ISIS oil
Representational image.Reuters

Reports indicate that Islamic State has become as one of the wealthiest terrorist organisations in the world, with daily earnings of over $2 million, thanks to the oil fields under its control.

The US and several other countries, including Iraq, has been urging everyone to stop buying oil from the Islamic State but the group has still been able to efficiently sell it in the black market.

A report by The Independent noted that IS has become one of the wealthiest terror groups in history.

The organisation, which has control over at least 11 oil wells in Syria and Iraq, is reportedly selling smuggled oil at a discounted rate.

A barrel of oil is being sold for $25 to $60 against the actual market rate of $100, and this helps the group to makes profits, which exceeds $3 million a day, explained Luay al-Khatteeb, a visiting fellow at the Brookings Institution's Doha Center in Qatar.

A recent report in Investor Intel noted that oil was simply too expensive for the governments in the region. And hence, these countries are not ready to give up on the opportunity to buy oil at such low rates, even if though it's coming from a terrorist group.

Speaking on the condition of anonymity, an informed source told Asharq Al-Awsat that IS is selling Iraqi crude oil from captured refineries and oil fields to Kurdish traders in the border regions straddling Iraq, Iran and Syria.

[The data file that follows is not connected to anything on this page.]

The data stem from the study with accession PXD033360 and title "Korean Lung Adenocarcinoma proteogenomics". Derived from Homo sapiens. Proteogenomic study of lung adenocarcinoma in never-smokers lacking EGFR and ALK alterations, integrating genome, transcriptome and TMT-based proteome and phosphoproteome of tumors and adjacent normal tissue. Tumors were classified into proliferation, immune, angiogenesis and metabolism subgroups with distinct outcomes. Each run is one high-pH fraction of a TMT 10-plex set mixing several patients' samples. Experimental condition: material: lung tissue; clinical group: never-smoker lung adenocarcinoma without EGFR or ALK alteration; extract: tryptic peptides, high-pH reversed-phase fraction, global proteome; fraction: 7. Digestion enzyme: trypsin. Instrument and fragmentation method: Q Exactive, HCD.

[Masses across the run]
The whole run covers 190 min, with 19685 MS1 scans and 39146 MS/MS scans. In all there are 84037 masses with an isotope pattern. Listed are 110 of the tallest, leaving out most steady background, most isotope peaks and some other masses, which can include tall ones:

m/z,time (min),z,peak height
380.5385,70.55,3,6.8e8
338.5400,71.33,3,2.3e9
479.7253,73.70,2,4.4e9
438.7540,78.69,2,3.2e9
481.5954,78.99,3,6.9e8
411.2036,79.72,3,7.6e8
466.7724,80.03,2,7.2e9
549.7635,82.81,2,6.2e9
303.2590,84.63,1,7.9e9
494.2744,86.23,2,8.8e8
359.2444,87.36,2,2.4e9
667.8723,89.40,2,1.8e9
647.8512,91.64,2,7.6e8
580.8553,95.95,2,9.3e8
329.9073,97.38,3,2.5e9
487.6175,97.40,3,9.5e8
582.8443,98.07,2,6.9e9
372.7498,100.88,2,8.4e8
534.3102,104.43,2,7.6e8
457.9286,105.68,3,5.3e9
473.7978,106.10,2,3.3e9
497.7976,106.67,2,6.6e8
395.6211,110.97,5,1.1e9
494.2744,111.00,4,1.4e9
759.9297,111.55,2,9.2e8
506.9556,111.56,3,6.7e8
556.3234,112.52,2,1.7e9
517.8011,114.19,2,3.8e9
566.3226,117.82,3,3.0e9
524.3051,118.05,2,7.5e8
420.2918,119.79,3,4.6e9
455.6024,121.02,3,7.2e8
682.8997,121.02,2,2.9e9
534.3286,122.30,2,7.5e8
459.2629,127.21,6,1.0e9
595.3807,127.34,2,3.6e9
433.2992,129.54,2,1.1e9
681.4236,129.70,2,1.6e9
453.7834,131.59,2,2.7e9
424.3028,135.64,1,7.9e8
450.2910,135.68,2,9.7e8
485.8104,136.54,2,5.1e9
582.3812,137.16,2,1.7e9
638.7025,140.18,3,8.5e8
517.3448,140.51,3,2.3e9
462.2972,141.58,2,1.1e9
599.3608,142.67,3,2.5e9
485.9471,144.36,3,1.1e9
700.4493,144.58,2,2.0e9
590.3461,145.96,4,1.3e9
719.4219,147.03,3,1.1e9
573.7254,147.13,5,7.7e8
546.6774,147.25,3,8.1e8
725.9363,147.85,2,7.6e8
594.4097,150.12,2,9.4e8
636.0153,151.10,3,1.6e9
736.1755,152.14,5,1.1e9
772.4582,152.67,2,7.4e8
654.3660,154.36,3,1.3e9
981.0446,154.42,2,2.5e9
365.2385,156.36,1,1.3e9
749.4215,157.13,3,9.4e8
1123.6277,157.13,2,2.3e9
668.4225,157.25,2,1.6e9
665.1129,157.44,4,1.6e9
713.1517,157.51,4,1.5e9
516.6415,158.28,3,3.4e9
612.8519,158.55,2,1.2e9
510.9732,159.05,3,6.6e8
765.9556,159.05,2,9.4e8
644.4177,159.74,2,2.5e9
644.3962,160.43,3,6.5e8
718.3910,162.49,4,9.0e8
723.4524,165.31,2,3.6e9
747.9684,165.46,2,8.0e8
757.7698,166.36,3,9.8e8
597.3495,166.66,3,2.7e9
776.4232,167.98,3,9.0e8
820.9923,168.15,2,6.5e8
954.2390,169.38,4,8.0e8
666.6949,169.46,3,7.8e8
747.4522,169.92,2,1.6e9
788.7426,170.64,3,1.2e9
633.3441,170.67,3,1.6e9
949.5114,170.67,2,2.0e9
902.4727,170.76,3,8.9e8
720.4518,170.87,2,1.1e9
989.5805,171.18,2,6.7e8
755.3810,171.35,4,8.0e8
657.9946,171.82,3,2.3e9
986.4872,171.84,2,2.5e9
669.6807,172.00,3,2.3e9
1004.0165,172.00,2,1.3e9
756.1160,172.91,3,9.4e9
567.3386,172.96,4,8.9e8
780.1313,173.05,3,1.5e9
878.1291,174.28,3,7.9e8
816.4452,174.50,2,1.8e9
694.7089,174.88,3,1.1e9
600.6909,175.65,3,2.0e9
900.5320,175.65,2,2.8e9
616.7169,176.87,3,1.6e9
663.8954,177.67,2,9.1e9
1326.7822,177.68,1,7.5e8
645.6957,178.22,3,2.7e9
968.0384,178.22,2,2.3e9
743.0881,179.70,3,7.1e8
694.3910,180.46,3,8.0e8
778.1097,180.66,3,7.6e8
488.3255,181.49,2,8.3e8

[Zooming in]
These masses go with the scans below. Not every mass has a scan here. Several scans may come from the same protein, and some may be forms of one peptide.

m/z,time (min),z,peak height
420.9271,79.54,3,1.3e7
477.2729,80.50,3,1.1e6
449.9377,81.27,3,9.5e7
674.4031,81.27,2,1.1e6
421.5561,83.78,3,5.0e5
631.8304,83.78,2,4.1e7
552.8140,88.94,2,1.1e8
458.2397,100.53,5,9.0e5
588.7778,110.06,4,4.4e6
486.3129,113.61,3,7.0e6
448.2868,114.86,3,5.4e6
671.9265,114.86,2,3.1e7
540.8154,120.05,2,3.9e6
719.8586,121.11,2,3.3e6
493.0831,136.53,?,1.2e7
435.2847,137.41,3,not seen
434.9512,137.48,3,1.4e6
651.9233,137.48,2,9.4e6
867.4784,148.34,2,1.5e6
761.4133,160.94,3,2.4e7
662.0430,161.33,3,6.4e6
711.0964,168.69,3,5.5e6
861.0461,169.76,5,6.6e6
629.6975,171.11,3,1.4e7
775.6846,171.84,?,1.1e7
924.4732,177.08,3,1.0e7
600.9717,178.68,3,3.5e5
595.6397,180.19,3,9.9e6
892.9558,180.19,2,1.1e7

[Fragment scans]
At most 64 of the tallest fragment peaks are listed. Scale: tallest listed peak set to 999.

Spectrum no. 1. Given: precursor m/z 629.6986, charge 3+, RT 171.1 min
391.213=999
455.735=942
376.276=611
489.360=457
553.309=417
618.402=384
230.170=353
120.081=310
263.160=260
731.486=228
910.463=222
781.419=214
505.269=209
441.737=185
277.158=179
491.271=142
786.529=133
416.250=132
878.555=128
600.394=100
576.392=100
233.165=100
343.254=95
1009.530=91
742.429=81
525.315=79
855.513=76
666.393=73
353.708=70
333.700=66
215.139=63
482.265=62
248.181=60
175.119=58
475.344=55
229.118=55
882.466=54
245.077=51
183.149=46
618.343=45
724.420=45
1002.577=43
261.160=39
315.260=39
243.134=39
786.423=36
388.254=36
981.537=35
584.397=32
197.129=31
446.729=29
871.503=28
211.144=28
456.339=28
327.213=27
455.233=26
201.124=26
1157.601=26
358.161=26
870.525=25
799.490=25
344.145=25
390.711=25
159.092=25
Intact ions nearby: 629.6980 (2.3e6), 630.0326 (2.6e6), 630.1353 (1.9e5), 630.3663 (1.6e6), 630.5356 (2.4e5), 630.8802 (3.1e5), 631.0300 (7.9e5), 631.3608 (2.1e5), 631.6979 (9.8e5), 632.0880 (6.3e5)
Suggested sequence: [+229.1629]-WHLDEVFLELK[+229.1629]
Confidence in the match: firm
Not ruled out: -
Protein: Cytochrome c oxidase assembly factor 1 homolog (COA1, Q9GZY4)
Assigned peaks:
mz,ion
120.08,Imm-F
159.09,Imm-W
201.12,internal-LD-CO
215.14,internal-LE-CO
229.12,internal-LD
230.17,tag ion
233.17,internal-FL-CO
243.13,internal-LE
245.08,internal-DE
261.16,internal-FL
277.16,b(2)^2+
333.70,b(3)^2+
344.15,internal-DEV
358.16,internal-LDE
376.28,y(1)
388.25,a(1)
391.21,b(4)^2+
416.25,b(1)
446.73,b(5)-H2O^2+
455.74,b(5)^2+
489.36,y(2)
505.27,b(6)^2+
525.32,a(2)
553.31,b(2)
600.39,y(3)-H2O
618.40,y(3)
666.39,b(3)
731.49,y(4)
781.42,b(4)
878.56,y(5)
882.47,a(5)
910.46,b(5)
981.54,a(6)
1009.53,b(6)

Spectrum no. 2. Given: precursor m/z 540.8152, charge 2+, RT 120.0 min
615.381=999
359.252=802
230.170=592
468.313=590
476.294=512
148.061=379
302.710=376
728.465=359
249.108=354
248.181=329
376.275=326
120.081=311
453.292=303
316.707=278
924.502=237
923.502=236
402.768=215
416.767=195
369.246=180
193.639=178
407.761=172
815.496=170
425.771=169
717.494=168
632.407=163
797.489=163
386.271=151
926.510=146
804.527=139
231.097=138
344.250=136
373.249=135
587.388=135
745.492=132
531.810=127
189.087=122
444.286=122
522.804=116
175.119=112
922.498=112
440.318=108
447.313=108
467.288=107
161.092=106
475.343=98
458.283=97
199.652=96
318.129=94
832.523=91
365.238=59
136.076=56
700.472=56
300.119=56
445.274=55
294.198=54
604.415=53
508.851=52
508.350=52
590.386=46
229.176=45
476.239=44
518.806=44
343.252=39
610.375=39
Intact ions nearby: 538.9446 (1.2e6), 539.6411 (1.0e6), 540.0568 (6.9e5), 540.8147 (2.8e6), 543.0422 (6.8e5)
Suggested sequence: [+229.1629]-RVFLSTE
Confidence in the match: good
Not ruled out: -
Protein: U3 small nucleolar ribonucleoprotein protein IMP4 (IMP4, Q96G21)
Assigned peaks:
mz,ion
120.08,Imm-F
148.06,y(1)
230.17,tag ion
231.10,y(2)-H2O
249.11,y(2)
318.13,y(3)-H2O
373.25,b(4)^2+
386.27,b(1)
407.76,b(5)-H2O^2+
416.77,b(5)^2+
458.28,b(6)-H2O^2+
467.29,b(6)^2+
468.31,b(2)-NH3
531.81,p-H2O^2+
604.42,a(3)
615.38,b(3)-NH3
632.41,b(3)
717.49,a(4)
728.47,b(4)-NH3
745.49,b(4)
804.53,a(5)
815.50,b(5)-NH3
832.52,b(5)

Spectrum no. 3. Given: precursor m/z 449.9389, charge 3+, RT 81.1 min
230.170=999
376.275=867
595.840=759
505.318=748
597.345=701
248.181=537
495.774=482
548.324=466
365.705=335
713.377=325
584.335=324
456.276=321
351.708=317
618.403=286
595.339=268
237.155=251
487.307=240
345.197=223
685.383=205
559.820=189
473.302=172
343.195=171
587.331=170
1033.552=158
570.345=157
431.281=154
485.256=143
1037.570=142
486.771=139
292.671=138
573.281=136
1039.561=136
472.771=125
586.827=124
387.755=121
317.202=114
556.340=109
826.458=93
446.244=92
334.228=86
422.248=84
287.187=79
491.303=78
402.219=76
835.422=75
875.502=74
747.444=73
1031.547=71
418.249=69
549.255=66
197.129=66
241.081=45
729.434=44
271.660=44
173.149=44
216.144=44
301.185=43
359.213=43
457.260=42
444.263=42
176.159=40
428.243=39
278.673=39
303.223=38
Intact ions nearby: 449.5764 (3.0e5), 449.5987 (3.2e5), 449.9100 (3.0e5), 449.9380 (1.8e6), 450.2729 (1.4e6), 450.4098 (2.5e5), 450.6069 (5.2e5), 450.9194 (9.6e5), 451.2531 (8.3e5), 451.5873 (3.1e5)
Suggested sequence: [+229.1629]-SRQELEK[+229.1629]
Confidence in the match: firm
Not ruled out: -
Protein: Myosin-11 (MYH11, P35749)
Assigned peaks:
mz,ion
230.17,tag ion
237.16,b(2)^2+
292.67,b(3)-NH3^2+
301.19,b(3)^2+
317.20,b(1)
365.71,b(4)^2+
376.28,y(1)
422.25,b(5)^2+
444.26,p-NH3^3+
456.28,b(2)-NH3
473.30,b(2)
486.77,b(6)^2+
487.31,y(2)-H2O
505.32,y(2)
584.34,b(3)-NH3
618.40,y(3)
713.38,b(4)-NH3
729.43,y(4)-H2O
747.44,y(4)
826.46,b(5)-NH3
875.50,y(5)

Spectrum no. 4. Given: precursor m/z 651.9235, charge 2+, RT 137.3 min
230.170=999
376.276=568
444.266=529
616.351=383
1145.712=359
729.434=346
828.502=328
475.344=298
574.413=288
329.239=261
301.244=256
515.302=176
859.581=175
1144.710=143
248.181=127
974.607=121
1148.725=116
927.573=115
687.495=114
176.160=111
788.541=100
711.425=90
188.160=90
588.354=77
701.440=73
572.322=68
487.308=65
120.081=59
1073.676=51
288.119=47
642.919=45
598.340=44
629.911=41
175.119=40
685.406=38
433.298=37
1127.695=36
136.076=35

The oil is then shipped to Pakistan, where it is sold "for less than half its original price".

Reports also found that IS intermediaries also arrange for the oil to 'flow' from IS-controlled regions and wells in Iraqi Kurdistan and Syria to Jordan and Turkey.

The Syrian government, led by Bashar al-Assad, has also reportedly traded with IS.

But that's not all. Earlier in August, Jana Hybaskova, the former Czech Member of European Parliament and now the Ambassador to Iraq, alleged that several European countries have also been buying oil from Islamic State-controlled fields.

The diplomat made the comment while addressing the EU committee on foreign affairs, Turkish news agency Anadolu reported. The European Ambassador to Iraq has also blamed Iran, Kurdistan and Turkey for facilitating IS to export the oil.

According to a CNN report, Islamic State is using a well-established elaborate oil smuggling network that stretches back to as far as the 1990s' UN sanctions on Saddam Hussein.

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